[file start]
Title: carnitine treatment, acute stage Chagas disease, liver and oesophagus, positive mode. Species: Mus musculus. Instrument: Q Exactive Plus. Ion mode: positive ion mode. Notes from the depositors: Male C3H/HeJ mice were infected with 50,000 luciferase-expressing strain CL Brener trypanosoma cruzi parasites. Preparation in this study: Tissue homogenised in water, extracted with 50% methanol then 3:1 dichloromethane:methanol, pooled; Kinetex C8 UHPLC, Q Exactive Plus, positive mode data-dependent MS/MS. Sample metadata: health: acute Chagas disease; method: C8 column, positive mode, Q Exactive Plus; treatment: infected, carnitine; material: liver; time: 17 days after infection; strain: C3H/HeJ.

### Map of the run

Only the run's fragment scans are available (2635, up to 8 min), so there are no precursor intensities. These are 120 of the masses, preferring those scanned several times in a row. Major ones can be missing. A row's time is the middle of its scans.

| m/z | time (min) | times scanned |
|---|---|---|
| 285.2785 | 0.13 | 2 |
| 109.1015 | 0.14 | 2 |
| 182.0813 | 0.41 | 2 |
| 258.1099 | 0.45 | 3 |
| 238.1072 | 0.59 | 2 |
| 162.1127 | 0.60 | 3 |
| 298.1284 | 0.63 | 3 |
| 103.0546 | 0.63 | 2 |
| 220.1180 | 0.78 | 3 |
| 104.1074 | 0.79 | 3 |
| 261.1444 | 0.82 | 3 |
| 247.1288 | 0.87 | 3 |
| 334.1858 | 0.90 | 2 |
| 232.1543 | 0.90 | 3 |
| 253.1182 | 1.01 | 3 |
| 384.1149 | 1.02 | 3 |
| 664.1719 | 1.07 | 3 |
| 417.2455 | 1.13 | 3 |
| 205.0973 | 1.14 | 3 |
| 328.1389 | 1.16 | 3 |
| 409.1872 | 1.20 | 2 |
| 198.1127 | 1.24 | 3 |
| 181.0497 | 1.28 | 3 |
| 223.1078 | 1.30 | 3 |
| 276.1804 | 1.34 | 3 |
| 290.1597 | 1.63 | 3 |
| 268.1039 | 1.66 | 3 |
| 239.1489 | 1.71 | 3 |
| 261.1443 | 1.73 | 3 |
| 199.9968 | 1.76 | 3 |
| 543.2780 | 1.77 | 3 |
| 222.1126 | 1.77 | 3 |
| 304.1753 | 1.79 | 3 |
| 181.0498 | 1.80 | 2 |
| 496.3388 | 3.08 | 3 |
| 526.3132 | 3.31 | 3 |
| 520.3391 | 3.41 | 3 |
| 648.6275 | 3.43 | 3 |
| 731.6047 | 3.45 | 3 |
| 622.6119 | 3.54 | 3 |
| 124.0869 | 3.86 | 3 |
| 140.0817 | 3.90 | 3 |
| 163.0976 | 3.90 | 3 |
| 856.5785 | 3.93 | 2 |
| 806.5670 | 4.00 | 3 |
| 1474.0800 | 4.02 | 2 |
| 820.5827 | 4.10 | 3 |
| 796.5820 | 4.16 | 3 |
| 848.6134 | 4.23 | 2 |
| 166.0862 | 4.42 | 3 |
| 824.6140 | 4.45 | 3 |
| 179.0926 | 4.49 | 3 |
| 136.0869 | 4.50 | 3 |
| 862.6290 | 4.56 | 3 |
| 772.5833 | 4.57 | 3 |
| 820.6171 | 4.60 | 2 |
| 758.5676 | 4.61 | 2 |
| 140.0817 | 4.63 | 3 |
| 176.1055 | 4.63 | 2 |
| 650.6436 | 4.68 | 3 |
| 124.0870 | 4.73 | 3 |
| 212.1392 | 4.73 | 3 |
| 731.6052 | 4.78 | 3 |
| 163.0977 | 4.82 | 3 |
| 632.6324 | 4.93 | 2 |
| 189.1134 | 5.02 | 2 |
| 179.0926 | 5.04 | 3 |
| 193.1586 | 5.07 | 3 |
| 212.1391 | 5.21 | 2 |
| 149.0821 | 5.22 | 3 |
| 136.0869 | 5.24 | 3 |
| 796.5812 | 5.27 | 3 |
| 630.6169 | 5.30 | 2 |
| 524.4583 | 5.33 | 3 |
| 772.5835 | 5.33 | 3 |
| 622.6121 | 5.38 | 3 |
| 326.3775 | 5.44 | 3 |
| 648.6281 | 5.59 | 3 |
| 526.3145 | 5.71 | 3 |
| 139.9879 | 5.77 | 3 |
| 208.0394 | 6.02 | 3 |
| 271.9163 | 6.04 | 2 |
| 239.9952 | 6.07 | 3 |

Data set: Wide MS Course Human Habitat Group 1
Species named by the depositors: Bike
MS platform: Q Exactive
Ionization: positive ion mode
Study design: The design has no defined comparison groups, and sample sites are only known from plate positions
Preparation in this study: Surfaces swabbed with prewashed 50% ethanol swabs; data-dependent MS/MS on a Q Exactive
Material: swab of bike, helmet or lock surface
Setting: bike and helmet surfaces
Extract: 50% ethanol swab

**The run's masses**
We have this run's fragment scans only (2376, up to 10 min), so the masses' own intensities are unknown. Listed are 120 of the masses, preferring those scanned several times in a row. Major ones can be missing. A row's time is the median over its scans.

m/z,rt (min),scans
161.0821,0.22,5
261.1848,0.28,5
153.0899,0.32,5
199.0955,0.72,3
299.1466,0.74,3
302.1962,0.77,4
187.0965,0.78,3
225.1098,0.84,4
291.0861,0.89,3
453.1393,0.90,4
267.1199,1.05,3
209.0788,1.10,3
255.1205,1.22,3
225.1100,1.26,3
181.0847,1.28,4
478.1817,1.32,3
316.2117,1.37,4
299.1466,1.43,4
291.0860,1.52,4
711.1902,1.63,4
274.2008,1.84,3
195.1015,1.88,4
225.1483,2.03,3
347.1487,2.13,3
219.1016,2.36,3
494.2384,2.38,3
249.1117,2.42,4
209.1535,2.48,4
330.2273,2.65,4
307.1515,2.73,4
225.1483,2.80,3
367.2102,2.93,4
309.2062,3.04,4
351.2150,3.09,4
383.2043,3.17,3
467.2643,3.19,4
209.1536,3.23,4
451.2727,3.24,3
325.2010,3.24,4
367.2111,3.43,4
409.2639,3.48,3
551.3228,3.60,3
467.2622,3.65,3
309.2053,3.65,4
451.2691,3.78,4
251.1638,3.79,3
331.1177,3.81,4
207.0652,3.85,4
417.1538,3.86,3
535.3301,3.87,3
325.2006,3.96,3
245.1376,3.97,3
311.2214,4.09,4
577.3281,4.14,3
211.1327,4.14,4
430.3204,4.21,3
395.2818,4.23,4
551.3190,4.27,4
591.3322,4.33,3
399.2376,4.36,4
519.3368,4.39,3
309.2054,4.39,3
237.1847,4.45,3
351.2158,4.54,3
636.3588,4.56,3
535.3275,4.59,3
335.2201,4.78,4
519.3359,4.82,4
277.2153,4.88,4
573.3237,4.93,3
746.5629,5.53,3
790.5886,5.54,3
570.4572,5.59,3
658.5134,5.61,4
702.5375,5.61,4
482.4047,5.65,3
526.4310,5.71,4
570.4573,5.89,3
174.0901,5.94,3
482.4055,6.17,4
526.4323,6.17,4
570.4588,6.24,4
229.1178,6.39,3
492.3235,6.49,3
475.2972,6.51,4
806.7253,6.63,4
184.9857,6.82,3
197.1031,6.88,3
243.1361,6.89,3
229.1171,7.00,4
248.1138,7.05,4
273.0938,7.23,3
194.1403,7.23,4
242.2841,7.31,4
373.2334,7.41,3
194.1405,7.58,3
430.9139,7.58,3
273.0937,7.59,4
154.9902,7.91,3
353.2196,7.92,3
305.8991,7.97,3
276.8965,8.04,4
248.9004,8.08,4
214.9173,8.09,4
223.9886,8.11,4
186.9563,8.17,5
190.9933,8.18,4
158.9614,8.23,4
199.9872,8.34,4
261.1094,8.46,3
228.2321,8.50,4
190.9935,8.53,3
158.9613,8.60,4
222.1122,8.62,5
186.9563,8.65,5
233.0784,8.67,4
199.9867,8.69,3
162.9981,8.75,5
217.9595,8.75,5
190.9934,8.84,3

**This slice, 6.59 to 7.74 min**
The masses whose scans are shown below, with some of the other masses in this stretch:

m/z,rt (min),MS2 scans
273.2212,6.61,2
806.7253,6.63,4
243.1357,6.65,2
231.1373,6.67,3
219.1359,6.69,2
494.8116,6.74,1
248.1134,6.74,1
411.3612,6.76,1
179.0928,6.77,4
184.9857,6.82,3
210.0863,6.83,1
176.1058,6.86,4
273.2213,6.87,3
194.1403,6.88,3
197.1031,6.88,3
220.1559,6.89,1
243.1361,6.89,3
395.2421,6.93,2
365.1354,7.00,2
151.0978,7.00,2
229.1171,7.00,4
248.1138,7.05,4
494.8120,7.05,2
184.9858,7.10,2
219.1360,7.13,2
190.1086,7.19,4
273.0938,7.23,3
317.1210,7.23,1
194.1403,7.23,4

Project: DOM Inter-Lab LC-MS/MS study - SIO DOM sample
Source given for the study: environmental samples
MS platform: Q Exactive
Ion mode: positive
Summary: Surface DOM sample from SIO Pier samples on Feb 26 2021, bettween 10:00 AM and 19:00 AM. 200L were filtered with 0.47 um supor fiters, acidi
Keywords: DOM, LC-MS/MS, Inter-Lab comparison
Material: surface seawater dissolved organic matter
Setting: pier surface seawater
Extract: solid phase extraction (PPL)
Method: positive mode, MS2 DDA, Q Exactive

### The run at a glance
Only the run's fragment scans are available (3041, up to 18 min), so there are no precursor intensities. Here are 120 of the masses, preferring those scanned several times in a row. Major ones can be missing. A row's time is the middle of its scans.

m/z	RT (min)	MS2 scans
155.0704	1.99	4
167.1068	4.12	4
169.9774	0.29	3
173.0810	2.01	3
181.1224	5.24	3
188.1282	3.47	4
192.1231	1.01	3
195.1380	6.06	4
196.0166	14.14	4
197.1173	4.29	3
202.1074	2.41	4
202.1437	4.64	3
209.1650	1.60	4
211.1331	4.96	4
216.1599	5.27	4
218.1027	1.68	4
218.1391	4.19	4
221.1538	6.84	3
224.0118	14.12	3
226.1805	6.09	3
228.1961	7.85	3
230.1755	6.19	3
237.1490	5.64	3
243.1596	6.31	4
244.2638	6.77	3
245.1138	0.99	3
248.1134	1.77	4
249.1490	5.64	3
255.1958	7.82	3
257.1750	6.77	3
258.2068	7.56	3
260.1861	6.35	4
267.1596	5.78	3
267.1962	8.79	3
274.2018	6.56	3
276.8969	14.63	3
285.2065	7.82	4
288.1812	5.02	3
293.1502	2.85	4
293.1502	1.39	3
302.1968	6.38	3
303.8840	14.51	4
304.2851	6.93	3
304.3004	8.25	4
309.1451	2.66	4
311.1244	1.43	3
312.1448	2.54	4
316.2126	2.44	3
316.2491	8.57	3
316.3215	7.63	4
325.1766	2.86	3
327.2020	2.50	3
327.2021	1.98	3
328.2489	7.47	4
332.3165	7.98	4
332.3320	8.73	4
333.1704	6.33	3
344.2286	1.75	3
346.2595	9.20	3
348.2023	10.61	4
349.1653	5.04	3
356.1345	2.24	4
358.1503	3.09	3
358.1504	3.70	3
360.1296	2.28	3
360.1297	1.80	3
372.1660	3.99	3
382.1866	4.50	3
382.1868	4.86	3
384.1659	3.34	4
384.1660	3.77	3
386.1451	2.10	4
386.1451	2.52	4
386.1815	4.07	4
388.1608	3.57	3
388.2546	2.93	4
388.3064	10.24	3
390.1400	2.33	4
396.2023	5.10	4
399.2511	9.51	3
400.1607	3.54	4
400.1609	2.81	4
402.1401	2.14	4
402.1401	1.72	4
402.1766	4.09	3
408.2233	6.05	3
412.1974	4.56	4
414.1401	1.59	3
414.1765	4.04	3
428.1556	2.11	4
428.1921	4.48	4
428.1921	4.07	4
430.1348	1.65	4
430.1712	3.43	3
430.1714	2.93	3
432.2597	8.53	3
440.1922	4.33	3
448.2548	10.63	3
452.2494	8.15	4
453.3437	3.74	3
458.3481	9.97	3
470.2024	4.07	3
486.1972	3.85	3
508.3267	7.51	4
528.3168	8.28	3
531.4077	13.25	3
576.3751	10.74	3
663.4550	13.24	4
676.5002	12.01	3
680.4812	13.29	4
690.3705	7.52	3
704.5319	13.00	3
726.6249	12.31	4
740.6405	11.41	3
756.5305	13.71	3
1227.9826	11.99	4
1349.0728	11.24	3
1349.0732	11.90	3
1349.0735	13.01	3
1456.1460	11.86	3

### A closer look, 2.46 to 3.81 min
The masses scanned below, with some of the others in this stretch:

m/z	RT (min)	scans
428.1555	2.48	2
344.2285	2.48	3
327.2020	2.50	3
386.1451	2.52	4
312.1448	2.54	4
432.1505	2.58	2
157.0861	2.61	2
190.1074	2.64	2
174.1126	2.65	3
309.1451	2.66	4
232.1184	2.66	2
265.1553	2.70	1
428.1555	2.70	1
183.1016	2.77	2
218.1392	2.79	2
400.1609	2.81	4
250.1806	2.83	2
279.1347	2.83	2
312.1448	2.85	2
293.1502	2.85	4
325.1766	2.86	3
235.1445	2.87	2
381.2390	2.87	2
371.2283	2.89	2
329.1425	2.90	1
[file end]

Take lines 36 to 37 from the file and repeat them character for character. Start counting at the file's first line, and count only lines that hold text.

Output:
| 543.2780 | 1.77 | 3 |
| 222.1126 | 1.77 | 3 |